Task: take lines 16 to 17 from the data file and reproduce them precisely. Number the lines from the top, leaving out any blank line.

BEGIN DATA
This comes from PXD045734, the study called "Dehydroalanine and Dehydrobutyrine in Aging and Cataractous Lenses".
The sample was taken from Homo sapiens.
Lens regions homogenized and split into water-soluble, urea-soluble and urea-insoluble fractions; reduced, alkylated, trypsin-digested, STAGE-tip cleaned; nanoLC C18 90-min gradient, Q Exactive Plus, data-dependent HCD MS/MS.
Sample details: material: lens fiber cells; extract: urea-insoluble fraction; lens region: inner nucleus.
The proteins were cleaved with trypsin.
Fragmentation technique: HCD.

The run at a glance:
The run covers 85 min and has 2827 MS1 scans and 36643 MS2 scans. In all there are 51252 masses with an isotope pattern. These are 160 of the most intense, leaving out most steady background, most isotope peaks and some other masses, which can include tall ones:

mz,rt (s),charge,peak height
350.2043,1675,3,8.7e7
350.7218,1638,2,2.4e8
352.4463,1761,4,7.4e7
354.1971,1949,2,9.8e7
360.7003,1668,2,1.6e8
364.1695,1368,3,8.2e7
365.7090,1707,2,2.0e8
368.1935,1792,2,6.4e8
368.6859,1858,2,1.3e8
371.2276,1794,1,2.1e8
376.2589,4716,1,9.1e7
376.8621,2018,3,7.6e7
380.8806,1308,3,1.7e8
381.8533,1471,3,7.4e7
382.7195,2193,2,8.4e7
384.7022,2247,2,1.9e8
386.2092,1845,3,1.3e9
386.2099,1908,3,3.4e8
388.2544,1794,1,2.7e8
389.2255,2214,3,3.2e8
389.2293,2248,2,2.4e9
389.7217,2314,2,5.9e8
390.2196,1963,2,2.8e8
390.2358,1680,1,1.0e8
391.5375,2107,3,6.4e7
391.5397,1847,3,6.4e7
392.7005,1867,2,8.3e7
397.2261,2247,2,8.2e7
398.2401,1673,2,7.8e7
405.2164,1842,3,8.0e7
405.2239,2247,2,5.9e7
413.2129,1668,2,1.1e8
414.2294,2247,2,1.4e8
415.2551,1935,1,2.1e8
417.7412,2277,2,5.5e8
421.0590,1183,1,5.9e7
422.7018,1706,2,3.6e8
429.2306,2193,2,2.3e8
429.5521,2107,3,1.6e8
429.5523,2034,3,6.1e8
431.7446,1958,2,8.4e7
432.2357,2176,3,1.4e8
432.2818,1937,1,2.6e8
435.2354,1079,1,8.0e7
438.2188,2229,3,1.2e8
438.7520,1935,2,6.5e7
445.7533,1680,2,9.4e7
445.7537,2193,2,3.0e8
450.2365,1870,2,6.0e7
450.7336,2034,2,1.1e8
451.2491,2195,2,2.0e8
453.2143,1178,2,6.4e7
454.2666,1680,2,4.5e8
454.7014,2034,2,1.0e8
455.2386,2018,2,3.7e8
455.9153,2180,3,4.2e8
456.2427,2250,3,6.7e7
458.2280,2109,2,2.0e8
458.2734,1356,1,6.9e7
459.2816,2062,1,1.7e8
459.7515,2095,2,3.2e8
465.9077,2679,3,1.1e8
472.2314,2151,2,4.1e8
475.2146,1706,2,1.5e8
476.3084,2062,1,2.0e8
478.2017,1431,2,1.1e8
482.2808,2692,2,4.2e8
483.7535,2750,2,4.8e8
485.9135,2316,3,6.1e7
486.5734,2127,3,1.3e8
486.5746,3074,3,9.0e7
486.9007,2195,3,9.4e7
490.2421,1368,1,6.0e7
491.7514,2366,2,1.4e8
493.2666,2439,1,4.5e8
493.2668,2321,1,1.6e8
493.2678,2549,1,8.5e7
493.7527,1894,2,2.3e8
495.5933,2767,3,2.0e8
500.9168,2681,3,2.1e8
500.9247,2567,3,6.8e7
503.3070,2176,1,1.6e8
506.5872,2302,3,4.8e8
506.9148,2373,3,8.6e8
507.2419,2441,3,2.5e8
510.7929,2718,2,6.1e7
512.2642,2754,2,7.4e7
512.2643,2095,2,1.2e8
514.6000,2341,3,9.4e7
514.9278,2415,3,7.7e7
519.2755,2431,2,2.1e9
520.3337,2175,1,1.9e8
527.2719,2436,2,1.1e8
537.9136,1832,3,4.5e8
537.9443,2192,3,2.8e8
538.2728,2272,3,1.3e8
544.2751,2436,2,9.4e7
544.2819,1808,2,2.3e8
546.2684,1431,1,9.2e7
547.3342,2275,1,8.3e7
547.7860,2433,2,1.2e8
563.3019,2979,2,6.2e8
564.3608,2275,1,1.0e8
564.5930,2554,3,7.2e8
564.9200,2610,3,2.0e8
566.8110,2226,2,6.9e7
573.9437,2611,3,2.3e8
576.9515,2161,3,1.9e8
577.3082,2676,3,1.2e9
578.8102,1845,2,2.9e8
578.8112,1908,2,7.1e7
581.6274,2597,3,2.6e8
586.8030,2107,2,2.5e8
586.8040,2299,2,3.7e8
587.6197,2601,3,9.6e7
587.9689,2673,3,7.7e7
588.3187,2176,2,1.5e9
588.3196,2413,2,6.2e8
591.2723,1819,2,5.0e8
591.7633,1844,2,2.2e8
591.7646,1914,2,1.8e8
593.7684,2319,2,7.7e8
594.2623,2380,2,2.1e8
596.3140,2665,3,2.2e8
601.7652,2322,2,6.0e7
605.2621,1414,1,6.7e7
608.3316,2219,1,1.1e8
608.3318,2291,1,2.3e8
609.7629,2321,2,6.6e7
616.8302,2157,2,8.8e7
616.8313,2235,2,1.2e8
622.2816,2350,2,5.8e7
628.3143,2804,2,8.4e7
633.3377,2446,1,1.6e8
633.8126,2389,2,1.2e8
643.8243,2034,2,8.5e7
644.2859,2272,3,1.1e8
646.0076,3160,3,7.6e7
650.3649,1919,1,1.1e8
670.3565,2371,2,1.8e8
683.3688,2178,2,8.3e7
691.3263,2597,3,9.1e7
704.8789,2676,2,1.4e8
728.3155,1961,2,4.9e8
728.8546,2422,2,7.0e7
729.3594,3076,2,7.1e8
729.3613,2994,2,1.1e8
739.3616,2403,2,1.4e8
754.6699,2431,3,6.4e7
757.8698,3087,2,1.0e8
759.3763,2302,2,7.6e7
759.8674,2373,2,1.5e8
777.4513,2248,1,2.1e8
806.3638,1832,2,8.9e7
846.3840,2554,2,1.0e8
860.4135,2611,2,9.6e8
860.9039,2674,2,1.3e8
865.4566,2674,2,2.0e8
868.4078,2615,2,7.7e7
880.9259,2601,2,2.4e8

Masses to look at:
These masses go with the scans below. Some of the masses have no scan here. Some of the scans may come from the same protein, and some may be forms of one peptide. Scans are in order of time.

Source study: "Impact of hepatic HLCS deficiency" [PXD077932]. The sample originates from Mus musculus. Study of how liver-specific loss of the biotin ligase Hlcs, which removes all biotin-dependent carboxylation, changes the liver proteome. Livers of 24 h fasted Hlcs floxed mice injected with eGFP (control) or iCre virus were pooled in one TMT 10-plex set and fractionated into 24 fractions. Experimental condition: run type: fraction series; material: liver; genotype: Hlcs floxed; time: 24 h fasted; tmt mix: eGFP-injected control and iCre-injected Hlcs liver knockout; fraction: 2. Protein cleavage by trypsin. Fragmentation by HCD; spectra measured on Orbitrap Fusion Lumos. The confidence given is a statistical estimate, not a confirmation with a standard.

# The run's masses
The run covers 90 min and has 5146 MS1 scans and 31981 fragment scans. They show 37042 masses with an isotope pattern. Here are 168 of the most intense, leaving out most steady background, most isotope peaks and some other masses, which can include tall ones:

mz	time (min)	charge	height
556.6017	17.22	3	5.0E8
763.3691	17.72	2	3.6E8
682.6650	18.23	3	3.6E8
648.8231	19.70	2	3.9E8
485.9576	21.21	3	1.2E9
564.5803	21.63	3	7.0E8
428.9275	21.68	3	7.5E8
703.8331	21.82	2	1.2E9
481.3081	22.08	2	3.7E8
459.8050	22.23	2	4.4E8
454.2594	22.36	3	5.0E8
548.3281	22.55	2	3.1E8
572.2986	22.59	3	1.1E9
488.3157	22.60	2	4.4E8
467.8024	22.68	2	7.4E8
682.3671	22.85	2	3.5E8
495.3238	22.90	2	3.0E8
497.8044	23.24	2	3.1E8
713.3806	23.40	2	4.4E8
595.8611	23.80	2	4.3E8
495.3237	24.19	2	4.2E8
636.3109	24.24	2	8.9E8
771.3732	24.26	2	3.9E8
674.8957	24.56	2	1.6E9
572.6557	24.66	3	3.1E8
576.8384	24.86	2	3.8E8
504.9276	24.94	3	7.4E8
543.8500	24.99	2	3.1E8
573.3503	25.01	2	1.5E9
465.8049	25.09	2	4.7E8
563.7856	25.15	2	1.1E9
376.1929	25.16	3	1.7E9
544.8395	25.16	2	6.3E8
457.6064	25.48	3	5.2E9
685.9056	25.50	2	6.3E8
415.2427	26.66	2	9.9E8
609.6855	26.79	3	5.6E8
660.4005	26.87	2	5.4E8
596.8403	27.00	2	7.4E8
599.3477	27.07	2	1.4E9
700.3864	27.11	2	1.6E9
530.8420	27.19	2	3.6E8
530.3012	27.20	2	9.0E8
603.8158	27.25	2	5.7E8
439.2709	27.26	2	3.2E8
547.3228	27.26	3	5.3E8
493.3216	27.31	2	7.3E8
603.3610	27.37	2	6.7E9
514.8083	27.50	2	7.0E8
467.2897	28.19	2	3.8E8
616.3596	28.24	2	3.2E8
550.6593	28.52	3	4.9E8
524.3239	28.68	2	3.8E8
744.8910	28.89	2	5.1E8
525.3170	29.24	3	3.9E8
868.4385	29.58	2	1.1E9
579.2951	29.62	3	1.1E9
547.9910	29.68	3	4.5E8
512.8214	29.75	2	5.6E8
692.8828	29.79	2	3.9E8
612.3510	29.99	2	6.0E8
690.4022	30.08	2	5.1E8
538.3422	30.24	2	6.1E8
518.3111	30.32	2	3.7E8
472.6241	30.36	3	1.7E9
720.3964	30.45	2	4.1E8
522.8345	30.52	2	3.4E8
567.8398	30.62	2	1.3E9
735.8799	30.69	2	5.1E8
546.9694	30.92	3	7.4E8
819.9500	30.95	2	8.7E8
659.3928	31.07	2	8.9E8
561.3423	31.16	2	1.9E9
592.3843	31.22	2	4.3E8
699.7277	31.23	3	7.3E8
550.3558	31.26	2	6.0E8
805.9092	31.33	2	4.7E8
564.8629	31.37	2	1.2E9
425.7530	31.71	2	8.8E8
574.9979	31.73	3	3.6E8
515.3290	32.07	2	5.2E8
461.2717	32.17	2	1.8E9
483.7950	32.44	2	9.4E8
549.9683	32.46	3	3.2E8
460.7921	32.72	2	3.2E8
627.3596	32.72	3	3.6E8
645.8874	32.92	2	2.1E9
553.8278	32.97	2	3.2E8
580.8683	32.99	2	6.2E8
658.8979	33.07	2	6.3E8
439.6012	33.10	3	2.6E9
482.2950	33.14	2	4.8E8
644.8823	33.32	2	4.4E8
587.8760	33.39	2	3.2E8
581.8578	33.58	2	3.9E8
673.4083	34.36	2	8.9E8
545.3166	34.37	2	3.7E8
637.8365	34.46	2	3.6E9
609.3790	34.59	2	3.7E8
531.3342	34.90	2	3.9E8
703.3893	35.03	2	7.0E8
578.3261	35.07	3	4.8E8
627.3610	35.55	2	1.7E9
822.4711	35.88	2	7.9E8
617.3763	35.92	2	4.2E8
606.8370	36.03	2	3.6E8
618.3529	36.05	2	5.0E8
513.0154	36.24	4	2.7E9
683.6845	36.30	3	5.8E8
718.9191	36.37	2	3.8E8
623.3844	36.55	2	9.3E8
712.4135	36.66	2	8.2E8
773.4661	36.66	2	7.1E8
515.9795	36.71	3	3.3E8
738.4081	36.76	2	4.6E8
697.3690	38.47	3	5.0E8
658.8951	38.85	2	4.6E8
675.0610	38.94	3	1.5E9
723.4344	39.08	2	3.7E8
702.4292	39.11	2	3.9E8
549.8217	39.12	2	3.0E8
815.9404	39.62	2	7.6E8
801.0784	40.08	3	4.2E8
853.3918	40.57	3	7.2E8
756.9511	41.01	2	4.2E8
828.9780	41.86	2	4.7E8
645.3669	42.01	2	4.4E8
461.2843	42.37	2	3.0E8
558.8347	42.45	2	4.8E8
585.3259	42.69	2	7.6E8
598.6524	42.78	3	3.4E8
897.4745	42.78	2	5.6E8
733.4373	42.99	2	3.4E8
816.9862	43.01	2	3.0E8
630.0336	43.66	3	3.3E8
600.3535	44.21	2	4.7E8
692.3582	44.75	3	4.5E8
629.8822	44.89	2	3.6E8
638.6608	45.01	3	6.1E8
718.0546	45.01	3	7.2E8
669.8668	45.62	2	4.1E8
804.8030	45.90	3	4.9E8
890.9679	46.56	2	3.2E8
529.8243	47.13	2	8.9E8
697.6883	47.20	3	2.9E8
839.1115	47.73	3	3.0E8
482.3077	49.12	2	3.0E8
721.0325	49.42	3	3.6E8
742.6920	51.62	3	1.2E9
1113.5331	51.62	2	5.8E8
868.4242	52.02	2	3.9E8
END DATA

365.7090,1707,2,2.0e8
368.1935,1792,2,6.4e8